- Add the cumin and chili powder and saute until fragrant. Remove from heat and allow mixture to cool.
- Combine beans, chorizo mixture, egg, cilantro, lime juice and salt. Mix well, mashing some of the beans to help keep the cake together.
- Form the mixture into 16 cakes, about 2 inches in diameter and 1/2 inch thick. Dust the cakes lightly with cornmeal.
- Preheat nonstick skillet to medium heat. Cook the cakes until heat through, about 4 to 6 minutes. The Chef says you’re gonna have to work in batches here, so be prepared to move quickly.
Serve these immediately (because these suckers are best hot), preferably with grilled quail and Coffee BBQ Sauce.
As it turns out, it IS easy being green. And nothing proves that more than this funky take on a summer classic. Plus, this is one time in life where impatience serves you well because you don’t even have to wait until the tomatoes are ripe. So get in there early. And often.
6 green tomatoes, diced medium
1 red bell pepper, diced small
1 jalapeno, seeded and minced
1/2 red onion, diced small
2 garlic cloves, minced
juice of 3-4 limes
salt to taste
3 green onions, thinly sliced
handful of cilantro, chopped
- Mix all ingredients.
- Let sit for at least 2 hours.
- Serve with chips. Preferably from Las Delicias.
Hey there Nummy Num Num; I feel that an apology is in order. I haven’t called or written or even as much as Facebook-stalked you, and you don’t deserve that. All I can say is it’s not you, it’s me. I have been under the post-graduation stressfest of job-searching, and snarky-yet-succulent recipe-posting fell by the wayside.
Well, no more! A job has been procured and I can now get on with the incredibly important business of telling you all how to pile on the pounds in the most delicious fashion. So here goes.
The Chef, in his endless quest to make every type of taco imaginable, concocted a ceviche variety in order to take advantage of the amazing tuna Paradise Seafood sells at the Memphis Farmers Market. When it’s as fresh as theirs is, a few veggies and some fresh citrus are all you need to highlight the tuna’s fantastic flavor.
I’d suggest serving this alongside the highly addictive Mexican Corn and with Angie’s Salsa Fresca or Southwestern Slaw as topper options (three more recipes that will allow you to take advantage of MFM’s unparalleled produce). Top it all off with a Blue Ribbon Margarita and you’ve got the perfect summer supper. Bon Apetit!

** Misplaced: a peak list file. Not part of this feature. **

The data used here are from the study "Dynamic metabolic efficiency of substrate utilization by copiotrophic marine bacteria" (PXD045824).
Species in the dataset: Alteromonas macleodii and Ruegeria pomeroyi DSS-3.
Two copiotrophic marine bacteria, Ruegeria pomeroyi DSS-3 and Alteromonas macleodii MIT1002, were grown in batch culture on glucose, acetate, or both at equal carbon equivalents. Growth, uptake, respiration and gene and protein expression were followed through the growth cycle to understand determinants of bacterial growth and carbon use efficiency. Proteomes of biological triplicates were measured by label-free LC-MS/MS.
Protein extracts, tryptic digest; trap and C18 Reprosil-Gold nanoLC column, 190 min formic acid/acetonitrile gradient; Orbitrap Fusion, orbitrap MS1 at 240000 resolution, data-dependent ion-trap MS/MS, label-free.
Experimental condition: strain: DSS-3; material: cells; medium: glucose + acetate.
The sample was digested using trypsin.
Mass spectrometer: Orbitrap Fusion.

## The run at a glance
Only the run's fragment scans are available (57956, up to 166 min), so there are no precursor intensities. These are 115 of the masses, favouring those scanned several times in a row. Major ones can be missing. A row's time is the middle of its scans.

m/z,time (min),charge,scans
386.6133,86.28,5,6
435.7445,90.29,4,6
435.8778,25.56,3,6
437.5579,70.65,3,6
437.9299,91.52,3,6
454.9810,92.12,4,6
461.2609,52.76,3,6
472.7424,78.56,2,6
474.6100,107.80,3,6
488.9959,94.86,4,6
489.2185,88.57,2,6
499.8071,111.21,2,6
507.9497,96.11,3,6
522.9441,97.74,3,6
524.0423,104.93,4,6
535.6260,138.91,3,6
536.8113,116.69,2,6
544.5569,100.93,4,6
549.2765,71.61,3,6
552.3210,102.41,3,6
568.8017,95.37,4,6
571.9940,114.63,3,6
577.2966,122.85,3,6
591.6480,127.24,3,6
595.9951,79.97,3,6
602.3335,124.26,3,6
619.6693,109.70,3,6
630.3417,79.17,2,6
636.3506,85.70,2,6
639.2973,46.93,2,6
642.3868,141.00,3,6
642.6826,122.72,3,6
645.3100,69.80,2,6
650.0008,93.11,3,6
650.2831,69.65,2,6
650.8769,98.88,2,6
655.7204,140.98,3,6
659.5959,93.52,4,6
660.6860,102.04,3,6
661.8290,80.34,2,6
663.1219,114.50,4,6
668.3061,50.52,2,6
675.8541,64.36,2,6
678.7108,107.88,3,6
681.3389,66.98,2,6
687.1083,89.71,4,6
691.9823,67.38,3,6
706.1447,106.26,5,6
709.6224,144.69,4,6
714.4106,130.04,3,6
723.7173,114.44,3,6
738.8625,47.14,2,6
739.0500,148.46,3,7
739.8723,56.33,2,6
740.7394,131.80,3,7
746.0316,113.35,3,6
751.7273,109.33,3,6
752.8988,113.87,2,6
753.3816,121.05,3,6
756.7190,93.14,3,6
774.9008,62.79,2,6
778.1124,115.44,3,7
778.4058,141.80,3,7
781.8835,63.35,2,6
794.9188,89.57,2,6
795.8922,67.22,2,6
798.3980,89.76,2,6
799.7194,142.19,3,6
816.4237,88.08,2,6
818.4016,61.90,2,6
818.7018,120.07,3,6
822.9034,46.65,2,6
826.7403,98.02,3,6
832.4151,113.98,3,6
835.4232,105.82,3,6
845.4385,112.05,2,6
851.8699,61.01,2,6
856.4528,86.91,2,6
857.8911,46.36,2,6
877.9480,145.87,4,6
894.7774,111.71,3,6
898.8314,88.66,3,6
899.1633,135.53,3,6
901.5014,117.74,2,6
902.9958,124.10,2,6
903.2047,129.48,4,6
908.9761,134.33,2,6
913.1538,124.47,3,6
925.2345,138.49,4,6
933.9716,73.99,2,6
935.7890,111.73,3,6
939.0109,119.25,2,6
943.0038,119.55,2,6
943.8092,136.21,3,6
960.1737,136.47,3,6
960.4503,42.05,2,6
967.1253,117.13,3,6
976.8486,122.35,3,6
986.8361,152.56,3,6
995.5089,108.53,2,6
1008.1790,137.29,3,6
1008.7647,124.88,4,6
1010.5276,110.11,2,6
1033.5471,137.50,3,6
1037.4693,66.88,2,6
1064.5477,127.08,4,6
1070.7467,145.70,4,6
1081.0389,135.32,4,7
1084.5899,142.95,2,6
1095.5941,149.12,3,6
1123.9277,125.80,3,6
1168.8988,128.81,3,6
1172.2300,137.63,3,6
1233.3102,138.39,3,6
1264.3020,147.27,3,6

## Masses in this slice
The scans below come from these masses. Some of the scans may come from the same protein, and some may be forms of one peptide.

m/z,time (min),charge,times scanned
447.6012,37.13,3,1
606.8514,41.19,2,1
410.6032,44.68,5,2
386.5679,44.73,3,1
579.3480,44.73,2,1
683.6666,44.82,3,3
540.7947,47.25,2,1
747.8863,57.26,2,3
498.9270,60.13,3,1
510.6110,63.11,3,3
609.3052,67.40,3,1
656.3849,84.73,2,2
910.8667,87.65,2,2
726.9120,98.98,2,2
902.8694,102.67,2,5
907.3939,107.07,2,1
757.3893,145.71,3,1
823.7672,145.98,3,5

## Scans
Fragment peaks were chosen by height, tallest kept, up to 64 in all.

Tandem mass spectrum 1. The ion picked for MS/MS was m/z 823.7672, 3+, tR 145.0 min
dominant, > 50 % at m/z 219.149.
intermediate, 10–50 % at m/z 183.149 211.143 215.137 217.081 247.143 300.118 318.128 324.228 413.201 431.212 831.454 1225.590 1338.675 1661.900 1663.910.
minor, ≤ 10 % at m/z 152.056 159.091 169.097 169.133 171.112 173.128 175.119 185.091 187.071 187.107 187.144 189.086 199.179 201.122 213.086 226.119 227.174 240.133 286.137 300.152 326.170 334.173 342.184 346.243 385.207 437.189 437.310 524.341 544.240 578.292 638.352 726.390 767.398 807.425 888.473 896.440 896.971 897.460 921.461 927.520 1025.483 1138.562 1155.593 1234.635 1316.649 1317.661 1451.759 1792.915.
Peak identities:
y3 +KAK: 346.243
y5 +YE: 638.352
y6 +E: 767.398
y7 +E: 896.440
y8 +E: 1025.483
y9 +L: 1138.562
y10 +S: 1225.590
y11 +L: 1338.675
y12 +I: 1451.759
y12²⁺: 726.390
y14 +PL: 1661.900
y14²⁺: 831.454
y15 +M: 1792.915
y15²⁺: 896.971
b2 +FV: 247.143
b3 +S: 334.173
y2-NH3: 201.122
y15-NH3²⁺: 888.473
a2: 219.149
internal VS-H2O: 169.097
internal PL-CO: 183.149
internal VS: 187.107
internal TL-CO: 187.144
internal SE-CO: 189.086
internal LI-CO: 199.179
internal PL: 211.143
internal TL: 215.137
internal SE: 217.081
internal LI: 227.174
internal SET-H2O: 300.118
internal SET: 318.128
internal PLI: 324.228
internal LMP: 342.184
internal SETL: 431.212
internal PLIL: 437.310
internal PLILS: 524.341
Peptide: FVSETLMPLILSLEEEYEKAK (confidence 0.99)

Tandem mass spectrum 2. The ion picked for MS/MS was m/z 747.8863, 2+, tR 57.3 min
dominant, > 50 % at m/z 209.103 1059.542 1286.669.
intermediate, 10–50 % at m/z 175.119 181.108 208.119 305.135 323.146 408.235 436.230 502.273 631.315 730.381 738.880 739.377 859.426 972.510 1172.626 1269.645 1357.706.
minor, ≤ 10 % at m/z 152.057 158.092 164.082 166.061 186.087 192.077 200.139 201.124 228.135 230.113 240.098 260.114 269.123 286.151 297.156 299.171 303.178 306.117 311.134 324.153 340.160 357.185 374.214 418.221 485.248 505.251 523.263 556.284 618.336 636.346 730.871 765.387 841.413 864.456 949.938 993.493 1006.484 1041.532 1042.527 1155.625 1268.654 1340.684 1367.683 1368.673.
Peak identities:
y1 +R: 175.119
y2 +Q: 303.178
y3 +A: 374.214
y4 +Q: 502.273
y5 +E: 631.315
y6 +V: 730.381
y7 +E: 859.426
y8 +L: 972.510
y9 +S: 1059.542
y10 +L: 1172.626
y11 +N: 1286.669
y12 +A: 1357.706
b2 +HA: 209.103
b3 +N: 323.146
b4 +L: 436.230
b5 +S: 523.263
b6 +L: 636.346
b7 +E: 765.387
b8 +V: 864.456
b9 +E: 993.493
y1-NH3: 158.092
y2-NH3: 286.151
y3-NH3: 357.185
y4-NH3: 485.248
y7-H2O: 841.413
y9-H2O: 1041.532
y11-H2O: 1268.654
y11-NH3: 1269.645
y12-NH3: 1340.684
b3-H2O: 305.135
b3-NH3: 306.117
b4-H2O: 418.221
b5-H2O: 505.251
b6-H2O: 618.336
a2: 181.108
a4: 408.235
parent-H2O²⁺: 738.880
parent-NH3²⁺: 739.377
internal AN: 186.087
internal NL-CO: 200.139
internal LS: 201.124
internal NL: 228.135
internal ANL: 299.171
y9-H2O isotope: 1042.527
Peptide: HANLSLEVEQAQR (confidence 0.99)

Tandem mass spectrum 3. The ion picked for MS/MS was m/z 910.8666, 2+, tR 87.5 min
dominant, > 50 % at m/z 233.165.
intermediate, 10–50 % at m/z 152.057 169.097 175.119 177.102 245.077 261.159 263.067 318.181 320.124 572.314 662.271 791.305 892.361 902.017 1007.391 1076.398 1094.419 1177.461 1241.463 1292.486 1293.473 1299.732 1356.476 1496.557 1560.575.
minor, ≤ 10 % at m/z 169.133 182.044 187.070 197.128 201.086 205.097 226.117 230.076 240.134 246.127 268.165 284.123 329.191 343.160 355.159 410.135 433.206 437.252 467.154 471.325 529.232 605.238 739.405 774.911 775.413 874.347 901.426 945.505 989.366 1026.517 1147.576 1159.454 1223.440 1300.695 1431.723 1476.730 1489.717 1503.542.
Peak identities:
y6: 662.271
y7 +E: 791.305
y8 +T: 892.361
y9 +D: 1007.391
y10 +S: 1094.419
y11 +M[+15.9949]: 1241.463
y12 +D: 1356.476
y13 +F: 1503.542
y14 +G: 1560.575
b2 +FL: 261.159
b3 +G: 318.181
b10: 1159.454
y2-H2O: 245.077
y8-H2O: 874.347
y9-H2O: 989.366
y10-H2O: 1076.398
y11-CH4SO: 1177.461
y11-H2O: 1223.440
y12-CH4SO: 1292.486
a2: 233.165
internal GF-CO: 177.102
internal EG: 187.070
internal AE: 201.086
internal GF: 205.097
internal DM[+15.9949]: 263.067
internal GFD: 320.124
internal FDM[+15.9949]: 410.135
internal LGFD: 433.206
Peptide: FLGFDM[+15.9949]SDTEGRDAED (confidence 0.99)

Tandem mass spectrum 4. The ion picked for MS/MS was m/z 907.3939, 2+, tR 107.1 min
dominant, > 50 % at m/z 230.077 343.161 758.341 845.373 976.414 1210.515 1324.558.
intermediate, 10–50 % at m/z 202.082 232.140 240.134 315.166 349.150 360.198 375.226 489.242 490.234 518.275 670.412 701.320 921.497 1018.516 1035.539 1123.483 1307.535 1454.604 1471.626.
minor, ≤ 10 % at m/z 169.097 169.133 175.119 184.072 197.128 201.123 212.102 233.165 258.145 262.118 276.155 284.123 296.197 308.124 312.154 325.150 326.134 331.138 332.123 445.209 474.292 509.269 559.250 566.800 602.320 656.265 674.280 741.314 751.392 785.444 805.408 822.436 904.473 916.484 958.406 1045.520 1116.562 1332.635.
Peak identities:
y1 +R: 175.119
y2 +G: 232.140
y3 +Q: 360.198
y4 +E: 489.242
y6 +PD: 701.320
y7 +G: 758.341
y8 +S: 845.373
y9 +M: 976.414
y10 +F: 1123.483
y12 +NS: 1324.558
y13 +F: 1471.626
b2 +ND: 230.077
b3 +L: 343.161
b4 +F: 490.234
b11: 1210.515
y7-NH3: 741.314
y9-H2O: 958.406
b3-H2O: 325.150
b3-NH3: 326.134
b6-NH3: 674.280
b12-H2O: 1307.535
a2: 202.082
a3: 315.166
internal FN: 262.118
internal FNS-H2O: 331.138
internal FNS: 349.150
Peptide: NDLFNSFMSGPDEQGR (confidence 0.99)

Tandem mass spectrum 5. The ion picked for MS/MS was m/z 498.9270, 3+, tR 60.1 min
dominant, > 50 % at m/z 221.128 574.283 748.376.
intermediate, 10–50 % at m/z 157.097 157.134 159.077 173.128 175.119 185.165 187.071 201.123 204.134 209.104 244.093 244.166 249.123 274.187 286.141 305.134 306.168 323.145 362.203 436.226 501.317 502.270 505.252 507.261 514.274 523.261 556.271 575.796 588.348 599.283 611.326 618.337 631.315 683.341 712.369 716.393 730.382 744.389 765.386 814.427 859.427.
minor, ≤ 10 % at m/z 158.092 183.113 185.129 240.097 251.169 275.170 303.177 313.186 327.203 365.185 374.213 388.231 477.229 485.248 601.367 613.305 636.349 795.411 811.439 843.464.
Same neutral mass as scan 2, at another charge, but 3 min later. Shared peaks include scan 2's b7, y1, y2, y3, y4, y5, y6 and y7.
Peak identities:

1 lb of sushi grade tuna, diced small
1 red bell pepper, diced small
1 poblano pepper, diced small
1/2 red onion, diced small
juice of 4 limes
juice of 1 orange
salt to taste
sriracha hot sauce to taste
1/2 bunch of cilantro, minced
- Combine all ingredients in a bowl and let marinate for 5 minutes. (Note: This is for rare tuna because The Chef likes it to still be swimming when he takes a bite of it. If you prefer yours a little more done, let it marinate longer.)
- Serve on crunchy tacos (crunch is key for ceviche, so don’t swap out for soft tortillas) and top with sliced avocados. Find a patio, pour yourself a ‘rita, and enjoy.
You had me at “chili powder and mayo.”
Claire has been talking up this recipe for some time now, and I have to say that Dr. Rhodes definitely earned her 9th degree or whatever with this suggestion.
We made this last night in honor of MexiMix 2K11, and even though we charred the corn a touch more than we might have desired, The Chef and Joe and I all got down on this in a very serious way. The richness of the cheese + the heat from the cayenne made this flat-out delectable. Muy Bueno.
4 ears fresh corn, shucked
- Rub corn with a little bit of olive oil and wrap in foil.
- Grill for 20 minutes or until tender. (You can also roast it as in yesterday’s recipe.)
- Remove from foil and slather with mayo (sexy, no?) while still warm.
- Sprinkle with chili powder, cayenne, salt and cheese to taste. Chow.